Recently, we hosted our first ever independent event (we know, big deal!) and we chose to kick things off with one of the most en vogue topics of the moment in CRO – personalisation.
Led by Kyle Hearnshaw, Head of Conversion Strategy, (…and personalisation expert) and Stephen Pavlovich, our CEO, the event was held in a roundtable format. We wanted to engage with other practitioners from the industry and discuss five key themes:
- Cutting through the noise: Debunking personalisation myths
- What does personalisation mean to your business?
- Where do conversion optimisation, experimentation and personalisation meet?
- Is website personalisation right for your business? How can you tell?
- A framework for personalisation strategy
What’s up with personalisation?
With personalisation said to be just around the corner since at least 2014, we saw a good opportunity to get a real sense of what stage some leading organisations are at with personalisation, as well as what it means to the business.
We were not surprised to see that most of the companies present at the event were only just getting started with personalisation, whilst some had it on that radar but were yet to begin. But, it was clear however that no organisation could claim to be well underway with their personalisation programme.
These initial discussions satisfied our prognosis that everyone thinks that others are doing personalisation, but in reality very few companies are because of the expectation and complexity it poses.
So, how do you do it?
At Conversion.com, we created a four step framework to enable any company to use personalisation within experimentation.
1. Define goals and KPIs
“Why should we run this personalisation campaign?” The paramount question you should be asking yourselves. The first step you should take when considering personalisation is to define the goals and KPIs that will be used to measure success. An example of a goal could be to increase repeat customer revenue and our main KPIs would be conversion rate and average order value (AOV).
2. Evaluate capability
The second step is to evaluate capability around our goals and KPIs. We aim to confirm whether it is possible to act on these and how we can do it.
You might wonder why this isn’t the first step of the framework? The reason is, evaluating capability can be a big, time-consuming task. If you don’t have a clear objective in mind to evaluate your capabilities against, you could end up spending a lot of time looking for capabilities that aren’t actually needed. Defining the goals and KPIs keeps us focused on answering whether we have the right data required to target specific users and if so, is this data accessible on the site for us to use in testing?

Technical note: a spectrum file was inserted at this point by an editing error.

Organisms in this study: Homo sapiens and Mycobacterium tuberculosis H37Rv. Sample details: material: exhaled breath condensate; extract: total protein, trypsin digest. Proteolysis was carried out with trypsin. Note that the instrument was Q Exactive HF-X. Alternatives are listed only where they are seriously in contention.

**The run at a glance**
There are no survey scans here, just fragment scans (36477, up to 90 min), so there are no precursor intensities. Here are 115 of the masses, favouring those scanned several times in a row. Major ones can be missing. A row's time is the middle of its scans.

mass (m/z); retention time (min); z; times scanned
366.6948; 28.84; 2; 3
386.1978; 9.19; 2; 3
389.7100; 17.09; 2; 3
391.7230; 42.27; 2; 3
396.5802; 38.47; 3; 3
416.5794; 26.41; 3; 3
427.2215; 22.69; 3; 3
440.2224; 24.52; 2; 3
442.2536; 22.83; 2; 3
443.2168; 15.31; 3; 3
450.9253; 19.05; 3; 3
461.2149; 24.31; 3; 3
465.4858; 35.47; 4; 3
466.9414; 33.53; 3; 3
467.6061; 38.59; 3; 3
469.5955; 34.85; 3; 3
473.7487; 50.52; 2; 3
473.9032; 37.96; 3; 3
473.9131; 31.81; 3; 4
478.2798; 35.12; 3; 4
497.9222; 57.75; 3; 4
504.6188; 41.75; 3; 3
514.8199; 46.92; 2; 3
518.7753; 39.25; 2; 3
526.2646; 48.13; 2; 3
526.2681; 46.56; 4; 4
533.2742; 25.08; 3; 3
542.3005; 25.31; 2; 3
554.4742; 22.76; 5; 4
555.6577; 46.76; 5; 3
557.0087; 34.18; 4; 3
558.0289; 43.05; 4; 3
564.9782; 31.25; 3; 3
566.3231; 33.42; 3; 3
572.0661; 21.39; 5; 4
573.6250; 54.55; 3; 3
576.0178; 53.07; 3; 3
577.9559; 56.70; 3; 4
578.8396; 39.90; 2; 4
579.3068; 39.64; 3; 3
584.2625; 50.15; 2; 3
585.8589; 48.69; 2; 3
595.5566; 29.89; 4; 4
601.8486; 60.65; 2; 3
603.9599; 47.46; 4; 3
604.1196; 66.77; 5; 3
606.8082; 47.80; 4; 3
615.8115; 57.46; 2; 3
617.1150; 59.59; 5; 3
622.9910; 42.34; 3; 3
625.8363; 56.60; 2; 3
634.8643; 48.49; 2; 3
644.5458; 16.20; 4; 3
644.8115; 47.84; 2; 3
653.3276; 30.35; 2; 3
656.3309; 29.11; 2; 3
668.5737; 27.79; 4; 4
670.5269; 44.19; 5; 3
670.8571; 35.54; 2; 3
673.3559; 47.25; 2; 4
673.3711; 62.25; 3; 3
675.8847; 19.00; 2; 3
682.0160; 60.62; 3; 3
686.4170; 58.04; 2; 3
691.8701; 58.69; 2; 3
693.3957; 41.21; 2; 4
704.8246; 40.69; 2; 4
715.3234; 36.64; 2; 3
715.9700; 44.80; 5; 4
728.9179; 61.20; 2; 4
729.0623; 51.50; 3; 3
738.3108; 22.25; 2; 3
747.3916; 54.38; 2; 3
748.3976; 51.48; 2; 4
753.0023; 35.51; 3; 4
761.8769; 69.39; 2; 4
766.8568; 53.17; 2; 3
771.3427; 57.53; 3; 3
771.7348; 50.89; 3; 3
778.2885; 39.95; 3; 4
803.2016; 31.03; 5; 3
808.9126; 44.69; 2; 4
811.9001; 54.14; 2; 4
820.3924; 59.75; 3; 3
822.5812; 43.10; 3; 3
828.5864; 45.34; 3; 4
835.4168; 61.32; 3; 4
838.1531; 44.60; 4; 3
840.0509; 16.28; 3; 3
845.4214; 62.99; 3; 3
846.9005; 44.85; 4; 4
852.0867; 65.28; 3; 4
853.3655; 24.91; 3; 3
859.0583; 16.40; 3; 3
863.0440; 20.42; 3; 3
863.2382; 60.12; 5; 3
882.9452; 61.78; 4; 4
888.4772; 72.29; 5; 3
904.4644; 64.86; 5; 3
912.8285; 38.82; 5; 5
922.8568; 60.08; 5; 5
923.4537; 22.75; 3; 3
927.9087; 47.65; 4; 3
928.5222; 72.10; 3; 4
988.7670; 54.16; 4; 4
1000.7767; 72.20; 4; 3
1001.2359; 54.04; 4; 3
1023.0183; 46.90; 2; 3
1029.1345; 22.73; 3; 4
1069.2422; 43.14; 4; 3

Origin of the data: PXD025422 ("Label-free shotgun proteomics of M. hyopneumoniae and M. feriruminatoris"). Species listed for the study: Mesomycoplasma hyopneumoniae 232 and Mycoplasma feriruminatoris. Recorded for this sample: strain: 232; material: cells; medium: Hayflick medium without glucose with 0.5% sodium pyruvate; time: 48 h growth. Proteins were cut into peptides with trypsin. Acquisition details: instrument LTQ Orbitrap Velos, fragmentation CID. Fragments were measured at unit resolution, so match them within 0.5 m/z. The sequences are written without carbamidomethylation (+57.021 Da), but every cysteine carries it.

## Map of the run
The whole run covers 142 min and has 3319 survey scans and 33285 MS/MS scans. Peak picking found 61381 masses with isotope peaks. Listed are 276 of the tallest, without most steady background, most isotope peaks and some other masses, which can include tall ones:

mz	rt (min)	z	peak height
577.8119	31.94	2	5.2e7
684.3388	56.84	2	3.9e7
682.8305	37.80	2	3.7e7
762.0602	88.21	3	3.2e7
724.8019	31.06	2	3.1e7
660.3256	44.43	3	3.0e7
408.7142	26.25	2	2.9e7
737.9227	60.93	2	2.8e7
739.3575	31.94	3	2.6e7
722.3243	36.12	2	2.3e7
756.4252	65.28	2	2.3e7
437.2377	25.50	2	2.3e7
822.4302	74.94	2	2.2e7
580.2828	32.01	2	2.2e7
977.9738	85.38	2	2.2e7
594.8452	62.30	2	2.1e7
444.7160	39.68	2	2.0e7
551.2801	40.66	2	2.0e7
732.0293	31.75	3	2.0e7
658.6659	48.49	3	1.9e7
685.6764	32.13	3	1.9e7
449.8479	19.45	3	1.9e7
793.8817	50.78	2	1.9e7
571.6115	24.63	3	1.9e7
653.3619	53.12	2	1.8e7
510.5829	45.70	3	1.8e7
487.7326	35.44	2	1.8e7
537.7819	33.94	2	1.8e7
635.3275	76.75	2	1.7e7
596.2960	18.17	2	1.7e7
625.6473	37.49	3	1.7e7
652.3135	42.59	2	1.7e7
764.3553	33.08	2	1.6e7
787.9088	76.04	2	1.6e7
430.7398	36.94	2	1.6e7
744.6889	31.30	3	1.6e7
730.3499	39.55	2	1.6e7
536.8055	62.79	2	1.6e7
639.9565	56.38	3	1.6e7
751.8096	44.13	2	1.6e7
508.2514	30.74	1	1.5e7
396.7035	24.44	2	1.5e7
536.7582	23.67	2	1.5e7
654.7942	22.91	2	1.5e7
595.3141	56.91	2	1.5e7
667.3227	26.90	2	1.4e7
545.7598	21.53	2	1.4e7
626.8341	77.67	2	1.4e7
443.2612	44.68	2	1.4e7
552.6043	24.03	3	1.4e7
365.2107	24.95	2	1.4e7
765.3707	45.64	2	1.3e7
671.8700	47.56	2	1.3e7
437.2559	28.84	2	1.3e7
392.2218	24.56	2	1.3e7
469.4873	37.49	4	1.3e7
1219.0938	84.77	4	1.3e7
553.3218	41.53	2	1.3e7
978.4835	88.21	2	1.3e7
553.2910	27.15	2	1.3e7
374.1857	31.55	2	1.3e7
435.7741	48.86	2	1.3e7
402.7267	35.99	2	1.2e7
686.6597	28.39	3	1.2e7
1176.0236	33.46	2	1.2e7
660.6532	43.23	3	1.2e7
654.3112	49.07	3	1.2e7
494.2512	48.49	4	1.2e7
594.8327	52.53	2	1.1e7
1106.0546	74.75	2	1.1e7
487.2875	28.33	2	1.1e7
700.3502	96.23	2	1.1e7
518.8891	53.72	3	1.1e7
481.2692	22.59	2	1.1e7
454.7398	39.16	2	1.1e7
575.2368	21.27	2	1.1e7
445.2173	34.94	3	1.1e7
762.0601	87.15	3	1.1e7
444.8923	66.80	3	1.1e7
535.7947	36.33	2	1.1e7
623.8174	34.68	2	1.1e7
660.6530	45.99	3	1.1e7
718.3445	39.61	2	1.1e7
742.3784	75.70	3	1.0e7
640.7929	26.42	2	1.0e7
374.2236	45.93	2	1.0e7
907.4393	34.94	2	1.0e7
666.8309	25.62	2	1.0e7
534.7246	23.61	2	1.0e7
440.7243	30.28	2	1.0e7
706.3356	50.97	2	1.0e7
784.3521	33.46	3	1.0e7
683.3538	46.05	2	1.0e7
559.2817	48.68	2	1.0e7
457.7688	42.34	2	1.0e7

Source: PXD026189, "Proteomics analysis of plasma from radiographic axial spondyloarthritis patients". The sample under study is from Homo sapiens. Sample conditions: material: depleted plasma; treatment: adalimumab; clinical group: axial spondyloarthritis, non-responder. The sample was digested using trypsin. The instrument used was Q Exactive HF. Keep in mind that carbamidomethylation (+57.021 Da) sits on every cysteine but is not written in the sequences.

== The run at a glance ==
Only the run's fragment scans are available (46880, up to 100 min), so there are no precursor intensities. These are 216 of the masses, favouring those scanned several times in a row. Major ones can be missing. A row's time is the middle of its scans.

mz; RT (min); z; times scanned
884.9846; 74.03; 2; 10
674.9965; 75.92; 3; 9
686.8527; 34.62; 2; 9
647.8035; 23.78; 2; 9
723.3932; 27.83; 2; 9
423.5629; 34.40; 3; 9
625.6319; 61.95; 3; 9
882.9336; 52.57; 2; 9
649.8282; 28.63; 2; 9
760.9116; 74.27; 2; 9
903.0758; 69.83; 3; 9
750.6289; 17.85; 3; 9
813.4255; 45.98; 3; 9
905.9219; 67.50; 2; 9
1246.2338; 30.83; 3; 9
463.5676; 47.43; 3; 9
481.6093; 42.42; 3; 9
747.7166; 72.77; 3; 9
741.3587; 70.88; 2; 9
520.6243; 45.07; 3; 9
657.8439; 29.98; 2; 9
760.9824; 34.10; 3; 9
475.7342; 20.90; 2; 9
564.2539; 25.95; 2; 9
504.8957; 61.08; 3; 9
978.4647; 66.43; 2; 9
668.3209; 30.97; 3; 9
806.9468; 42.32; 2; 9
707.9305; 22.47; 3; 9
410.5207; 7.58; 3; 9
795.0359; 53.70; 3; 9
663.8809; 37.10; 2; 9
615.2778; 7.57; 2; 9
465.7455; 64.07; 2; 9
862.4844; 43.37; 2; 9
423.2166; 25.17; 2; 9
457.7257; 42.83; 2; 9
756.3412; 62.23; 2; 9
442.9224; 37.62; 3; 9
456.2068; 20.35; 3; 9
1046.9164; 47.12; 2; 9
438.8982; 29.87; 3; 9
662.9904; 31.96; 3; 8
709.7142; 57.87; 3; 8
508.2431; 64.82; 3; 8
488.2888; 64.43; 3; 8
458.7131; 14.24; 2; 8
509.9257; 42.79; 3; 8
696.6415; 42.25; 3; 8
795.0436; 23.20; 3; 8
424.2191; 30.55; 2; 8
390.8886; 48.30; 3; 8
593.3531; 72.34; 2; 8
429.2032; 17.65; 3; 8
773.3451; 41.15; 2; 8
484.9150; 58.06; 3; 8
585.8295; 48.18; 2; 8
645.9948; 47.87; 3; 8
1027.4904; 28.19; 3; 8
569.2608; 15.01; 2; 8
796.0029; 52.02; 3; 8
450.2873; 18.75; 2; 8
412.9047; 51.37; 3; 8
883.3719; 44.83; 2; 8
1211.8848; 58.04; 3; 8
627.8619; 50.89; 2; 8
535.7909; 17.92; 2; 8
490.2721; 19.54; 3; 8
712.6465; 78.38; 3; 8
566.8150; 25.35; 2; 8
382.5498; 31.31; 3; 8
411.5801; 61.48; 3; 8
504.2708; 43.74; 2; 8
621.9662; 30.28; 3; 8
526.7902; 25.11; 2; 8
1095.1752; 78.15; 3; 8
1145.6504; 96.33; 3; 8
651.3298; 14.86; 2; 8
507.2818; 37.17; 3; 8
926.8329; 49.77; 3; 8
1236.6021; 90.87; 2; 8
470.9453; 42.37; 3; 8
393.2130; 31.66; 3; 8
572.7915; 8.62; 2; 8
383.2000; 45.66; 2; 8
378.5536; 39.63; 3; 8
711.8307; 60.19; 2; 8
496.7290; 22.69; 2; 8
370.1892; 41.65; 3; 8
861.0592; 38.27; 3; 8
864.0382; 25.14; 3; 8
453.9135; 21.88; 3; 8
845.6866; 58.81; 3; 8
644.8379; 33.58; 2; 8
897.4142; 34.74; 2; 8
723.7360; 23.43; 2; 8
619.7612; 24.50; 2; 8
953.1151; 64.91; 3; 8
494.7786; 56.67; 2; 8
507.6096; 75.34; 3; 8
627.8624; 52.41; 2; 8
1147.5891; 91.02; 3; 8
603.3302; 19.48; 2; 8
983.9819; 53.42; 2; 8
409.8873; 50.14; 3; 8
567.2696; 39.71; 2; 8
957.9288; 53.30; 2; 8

First set the goals you would like to achieve and evaluate if it’s possible and how. Don’t decide on what is possible first, and then shoehorn in a goal that fits.
3. Identify and prioritise audiences
The third step is the big one, this is where you identify and prioritise your audiences or audience groups for your personalisation project.
How do you know who you should target? Well, what matters here most, is that your audience is meaningful.
A meaningful audience is one that is identifiable, impactful and shows distinct behaviour. This means that each audience needs a clear profile that defines how a user in that group is identified and targeted. Audiences need enough volume and value to be worth the effort and users should behave differently enough to merit a personalised experience.
This is the last step! Now that we have our audiences defined, each audience can be treated as a conversion optimisation project where we would be looking to understand the key conversion levers that influence our audiences behaviour, and then experiment on it.
Realistically, each organisation will have more than one goal and KPI. We gathered from our event that it wasn’t only the number of orders and amount of revenue that were potential metrics for personalisation projects, but the number of customers that visit the store, or the number of driver downloads on your support site could also be worthwhile.
What should you do next?
Now that we have a process tailored to personalisation, we can all start straight away, right?
Well, this depends on your organisation’s maturity model in experimentation and conversion optimisation. Personalisation requires a deep understanding of your users, more so than A/B testing and should only be approached if you have already reached the highest levels of experimentation maturity.
If you are just getting started with experimentation, we would recommend you first focus on gaining insights on your users and maximise the gains you can have from general experimentation and conversion rate optimisation. Personalisation is a long-term investment. So, if your organisation isn’t ready today, positioning yourself on the maturity model will help you to plan the steps you need to take to get there.
If your company lives and breathes experimentation, and you are considering optimising conversion further by increasing the relevance of customer experiences through personalisation, it is crucial that you take the time to integrate it in your wider digital strategy. Get support from the business, as it is likely that you will meet similar challenges to the ones that we have heard from clients that are already doing personalisation: lack of resources, difficulty in proving the value of personalisation and internal political issues (e.g. crossover between departments and markets).
Overall, we are extremely proud to have organised our first independent event and glad to know that everyone who attended the event left learning something new and, we are convinced, with plenty of ideas to take back to the office.
Looking to develop your approach to personalisation? If you have a question about how we can help you, then please do get in touch with email@example.com.